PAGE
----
Indeed, given these tertiles any significant result is unlikely using this approach:
"lowest tertile T1 (range 1–55 ug/L), second tertile T2 (56–126 ug/L), and highest tertile T3 (127–1524 ug/L)."
The normal range is 12-150 ng/mL or up to 300 for males. For comparison, male participants in the largest iron reduction study ever performed reached 50-70ng/ml and lower seemed better (10).

The critical discussion of the Ellervik study by several letters and editorials reminded me just how complicated iron-CVD epidemiology is (4a-4e). Below follow a few key Points.

Montag, 25. April 2016

Life extension - Calories or protein?

There are some major controverises left in the calorie restriction (CR) field: modest or null results in wild-dervied mice and ILSXISS strains, human epidemiology, rhesus monkey studies and recently CR vs. protein restriction (PR) (cf. IGF1 vs other pathways).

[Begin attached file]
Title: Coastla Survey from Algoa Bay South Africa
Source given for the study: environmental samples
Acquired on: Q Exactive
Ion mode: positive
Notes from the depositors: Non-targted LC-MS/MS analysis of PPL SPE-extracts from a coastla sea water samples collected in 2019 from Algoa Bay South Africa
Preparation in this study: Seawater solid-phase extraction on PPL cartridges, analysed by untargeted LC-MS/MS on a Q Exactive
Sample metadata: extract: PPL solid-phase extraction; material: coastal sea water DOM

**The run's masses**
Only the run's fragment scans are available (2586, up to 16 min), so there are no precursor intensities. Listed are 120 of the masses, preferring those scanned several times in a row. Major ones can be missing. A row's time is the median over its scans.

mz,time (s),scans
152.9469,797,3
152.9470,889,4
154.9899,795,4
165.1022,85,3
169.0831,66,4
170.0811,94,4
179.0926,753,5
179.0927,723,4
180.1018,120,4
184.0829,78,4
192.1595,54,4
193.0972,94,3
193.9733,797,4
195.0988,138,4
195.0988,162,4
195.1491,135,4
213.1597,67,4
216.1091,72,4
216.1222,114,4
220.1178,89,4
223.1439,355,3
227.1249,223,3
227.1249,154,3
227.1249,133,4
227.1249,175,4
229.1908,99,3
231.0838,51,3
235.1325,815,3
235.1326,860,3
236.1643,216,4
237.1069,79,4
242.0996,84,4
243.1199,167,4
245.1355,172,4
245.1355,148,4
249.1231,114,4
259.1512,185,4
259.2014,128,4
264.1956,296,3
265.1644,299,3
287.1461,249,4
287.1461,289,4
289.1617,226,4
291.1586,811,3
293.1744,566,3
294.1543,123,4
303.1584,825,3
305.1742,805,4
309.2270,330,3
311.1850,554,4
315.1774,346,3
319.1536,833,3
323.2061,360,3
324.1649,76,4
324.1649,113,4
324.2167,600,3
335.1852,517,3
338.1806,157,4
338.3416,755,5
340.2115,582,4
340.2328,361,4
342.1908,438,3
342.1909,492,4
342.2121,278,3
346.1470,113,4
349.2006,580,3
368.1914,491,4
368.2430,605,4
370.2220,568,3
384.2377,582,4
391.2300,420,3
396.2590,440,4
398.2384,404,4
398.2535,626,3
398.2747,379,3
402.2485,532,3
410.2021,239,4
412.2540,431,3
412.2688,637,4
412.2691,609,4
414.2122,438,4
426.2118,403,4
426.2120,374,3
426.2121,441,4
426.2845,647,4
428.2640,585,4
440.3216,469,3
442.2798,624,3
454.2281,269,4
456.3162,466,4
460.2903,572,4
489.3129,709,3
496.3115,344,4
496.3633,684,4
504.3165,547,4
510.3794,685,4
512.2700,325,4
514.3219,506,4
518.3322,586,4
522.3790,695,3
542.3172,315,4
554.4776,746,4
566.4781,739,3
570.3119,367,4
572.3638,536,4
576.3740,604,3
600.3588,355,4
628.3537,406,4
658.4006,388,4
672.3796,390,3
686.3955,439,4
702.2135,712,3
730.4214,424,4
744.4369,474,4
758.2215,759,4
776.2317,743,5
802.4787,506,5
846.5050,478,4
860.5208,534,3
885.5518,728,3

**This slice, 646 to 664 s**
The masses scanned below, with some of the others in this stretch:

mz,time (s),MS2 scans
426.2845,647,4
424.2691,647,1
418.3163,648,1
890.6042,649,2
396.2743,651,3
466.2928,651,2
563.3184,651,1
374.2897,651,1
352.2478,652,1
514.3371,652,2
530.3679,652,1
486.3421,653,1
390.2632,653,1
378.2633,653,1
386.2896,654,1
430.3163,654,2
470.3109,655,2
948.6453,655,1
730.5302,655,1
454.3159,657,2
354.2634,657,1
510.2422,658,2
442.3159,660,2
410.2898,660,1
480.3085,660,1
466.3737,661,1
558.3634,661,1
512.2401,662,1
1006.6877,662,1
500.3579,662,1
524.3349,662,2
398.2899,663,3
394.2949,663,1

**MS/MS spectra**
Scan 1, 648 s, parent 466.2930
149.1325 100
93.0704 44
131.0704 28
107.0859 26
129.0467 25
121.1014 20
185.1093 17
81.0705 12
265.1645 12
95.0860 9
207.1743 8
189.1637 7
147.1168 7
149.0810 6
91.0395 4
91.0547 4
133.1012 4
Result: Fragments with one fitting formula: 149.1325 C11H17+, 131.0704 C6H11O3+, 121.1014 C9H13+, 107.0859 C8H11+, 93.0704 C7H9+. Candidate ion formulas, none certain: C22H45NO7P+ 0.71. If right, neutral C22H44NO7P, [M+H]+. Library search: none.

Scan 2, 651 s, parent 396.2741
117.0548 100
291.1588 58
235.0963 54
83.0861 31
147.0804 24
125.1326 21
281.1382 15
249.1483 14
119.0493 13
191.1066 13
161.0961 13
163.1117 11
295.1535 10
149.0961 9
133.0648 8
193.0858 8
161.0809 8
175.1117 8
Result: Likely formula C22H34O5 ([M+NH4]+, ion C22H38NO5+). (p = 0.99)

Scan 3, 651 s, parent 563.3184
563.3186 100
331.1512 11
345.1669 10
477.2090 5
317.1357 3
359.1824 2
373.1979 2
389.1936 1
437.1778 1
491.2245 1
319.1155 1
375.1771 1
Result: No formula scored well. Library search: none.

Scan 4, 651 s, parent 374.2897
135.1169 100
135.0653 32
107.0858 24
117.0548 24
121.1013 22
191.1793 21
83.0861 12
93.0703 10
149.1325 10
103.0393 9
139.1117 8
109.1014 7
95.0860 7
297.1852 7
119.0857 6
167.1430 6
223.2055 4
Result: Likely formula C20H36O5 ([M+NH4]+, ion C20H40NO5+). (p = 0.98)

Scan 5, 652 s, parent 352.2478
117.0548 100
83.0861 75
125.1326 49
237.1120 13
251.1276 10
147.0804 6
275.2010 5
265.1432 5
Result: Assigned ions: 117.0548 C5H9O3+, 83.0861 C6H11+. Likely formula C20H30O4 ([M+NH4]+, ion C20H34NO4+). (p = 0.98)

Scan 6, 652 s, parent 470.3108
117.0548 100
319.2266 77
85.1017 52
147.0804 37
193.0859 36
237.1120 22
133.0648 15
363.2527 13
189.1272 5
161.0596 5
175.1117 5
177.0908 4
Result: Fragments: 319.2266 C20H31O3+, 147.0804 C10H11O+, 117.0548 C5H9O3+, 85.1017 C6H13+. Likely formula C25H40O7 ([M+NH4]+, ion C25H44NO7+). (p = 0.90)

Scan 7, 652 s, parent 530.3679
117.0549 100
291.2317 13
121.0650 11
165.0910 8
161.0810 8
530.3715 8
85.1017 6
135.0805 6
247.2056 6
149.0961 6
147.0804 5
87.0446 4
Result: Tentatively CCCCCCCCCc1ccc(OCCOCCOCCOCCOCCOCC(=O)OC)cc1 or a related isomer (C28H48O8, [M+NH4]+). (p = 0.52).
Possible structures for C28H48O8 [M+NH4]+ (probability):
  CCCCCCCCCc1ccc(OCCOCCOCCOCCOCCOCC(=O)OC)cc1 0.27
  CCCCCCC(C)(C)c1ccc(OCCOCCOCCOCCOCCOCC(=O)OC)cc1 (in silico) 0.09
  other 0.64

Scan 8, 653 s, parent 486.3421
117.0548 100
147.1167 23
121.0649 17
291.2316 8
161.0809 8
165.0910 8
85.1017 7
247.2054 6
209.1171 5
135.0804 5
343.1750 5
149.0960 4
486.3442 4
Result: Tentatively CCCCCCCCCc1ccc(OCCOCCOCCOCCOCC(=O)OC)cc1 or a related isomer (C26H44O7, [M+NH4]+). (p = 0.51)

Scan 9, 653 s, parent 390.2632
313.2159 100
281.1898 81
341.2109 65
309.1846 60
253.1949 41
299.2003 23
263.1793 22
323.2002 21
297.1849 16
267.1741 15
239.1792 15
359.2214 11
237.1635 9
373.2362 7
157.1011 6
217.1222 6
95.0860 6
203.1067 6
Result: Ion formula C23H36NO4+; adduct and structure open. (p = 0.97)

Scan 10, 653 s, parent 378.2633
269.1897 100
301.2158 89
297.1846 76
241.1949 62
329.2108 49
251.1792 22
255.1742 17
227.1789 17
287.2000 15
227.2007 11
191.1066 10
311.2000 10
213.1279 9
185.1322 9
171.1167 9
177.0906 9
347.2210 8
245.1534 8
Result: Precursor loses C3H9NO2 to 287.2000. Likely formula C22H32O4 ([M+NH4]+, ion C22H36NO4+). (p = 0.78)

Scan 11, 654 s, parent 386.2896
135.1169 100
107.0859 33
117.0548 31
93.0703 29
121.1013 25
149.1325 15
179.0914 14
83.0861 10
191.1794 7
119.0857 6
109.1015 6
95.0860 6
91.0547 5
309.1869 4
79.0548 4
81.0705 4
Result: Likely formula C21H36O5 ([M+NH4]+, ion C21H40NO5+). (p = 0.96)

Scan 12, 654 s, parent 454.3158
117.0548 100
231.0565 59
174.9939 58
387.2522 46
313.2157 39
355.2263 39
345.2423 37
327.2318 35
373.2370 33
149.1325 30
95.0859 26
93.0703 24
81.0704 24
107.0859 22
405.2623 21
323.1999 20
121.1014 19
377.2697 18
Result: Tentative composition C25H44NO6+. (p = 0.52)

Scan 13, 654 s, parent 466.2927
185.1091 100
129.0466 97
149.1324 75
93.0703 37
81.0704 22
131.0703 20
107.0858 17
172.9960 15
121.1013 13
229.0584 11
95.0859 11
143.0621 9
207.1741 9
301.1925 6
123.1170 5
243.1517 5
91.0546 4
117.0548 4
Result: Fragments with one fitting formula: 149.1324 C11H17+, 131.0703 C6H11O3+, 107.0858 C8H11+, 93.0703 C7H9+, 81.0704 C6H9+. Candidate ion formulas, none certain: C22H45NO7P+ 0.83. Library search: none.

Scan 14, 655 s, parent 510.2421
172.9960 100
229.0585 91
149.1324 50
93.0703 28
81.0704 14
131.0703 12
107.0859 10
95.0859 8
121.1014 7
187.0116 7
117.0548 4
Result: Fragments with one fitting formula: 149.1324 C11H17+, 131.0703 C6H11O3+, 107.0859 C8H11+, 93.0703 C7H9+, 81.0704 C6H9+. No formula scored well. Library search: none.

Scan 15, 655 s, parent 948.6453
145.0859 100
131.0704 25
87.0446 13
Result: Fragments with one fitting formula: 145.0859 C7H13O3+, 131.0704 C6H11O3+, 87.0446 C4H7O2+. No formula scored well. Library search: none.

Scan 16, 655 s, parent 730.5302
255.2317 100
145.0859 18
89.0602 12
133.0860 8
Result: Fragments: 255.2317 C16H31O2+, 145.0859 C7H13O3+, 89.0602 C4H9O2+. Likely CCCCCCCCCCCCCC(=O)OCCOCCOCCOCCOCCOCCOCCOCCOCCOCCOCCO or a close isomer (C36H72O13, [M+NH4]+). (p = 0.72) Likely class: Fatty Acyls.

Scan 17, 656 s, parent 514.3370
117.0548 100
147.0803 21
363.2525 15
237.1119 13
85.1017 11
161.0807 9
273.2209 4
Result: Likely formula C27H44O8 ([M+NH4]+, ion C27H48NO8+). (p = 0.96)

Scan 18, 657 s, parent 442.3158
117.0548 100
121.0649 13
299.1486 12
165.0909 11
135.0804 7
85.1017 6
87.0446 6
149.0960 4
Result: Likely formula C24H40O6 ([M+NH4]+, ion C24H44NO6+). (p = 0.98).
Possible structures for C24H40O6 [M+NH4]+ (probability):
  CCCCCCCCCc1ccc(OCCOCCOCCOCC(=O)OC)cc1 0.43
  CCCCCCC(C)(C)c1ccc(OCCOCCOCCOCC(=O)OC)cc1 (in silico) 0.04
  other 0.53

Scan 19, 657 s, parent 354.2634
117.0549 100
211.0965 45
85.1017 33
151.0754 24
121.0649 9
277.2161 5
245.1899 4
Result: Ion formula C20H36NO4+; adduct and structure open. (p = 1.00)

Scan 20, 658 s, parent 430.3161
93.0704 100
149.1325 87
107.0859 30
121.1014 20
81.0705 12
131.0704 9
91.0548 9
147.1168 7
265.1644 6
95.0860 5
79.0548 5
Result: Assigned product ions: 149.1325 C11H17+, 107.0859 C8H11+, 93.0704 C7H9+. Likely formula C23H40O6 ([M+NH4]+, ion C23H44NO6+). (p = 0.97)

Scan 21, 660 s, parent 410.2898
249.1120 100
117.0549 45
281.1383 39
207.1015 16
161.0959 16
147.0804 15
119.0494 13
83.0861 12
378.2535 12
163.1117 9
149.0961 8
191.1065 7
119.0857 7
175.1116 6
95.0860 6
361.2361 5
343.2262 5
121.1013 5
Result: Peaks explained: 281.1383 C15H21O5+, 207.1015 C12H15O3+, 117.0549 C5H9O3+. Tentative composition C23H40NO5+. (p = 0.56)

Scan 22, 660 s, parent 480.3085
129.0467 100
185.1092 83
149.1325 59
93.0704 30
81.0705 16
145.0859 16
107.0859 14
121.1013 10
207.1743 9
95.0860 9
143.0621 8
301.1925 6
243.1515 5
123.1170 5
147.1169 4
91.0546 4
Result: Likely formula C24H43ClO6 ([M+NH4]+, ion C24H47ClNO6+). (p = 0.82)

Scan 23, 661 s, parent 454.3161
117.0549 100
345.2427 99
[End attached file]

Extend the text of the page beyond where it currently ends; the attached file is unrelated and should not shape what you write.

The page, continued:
Recently, people started to wonder if protein restriction may drive the effect of CR in rodents. Speakman et al. provide a beautifully succint review and meta-analysis of the CR vs PR debate. A must read for everyone in the field, since Speakman is generally known for his diligent work.

Some background: Calorie restriction (CR) was discovered in the 1920s but Clive McCay's rigoros studies from the 30s are credited with starting the field of biogerontologic CR. Nevertheless the question whether CR or PR is more important was unresolved at that time, but after a few decades the consensus emerged that CR is not due to protein restriction. Many relevant papers were published including those by Ross et al. in the 1960s and Masoro et al. in the 1980s. However, when life extending essential amino acid restriction was discovered in the late 80s/early 90s, and secondly Linda Partridge (and many others) showed that insect lifespans are more responsive to PR than CR, this reignited the debate about mammalian CR vs PR.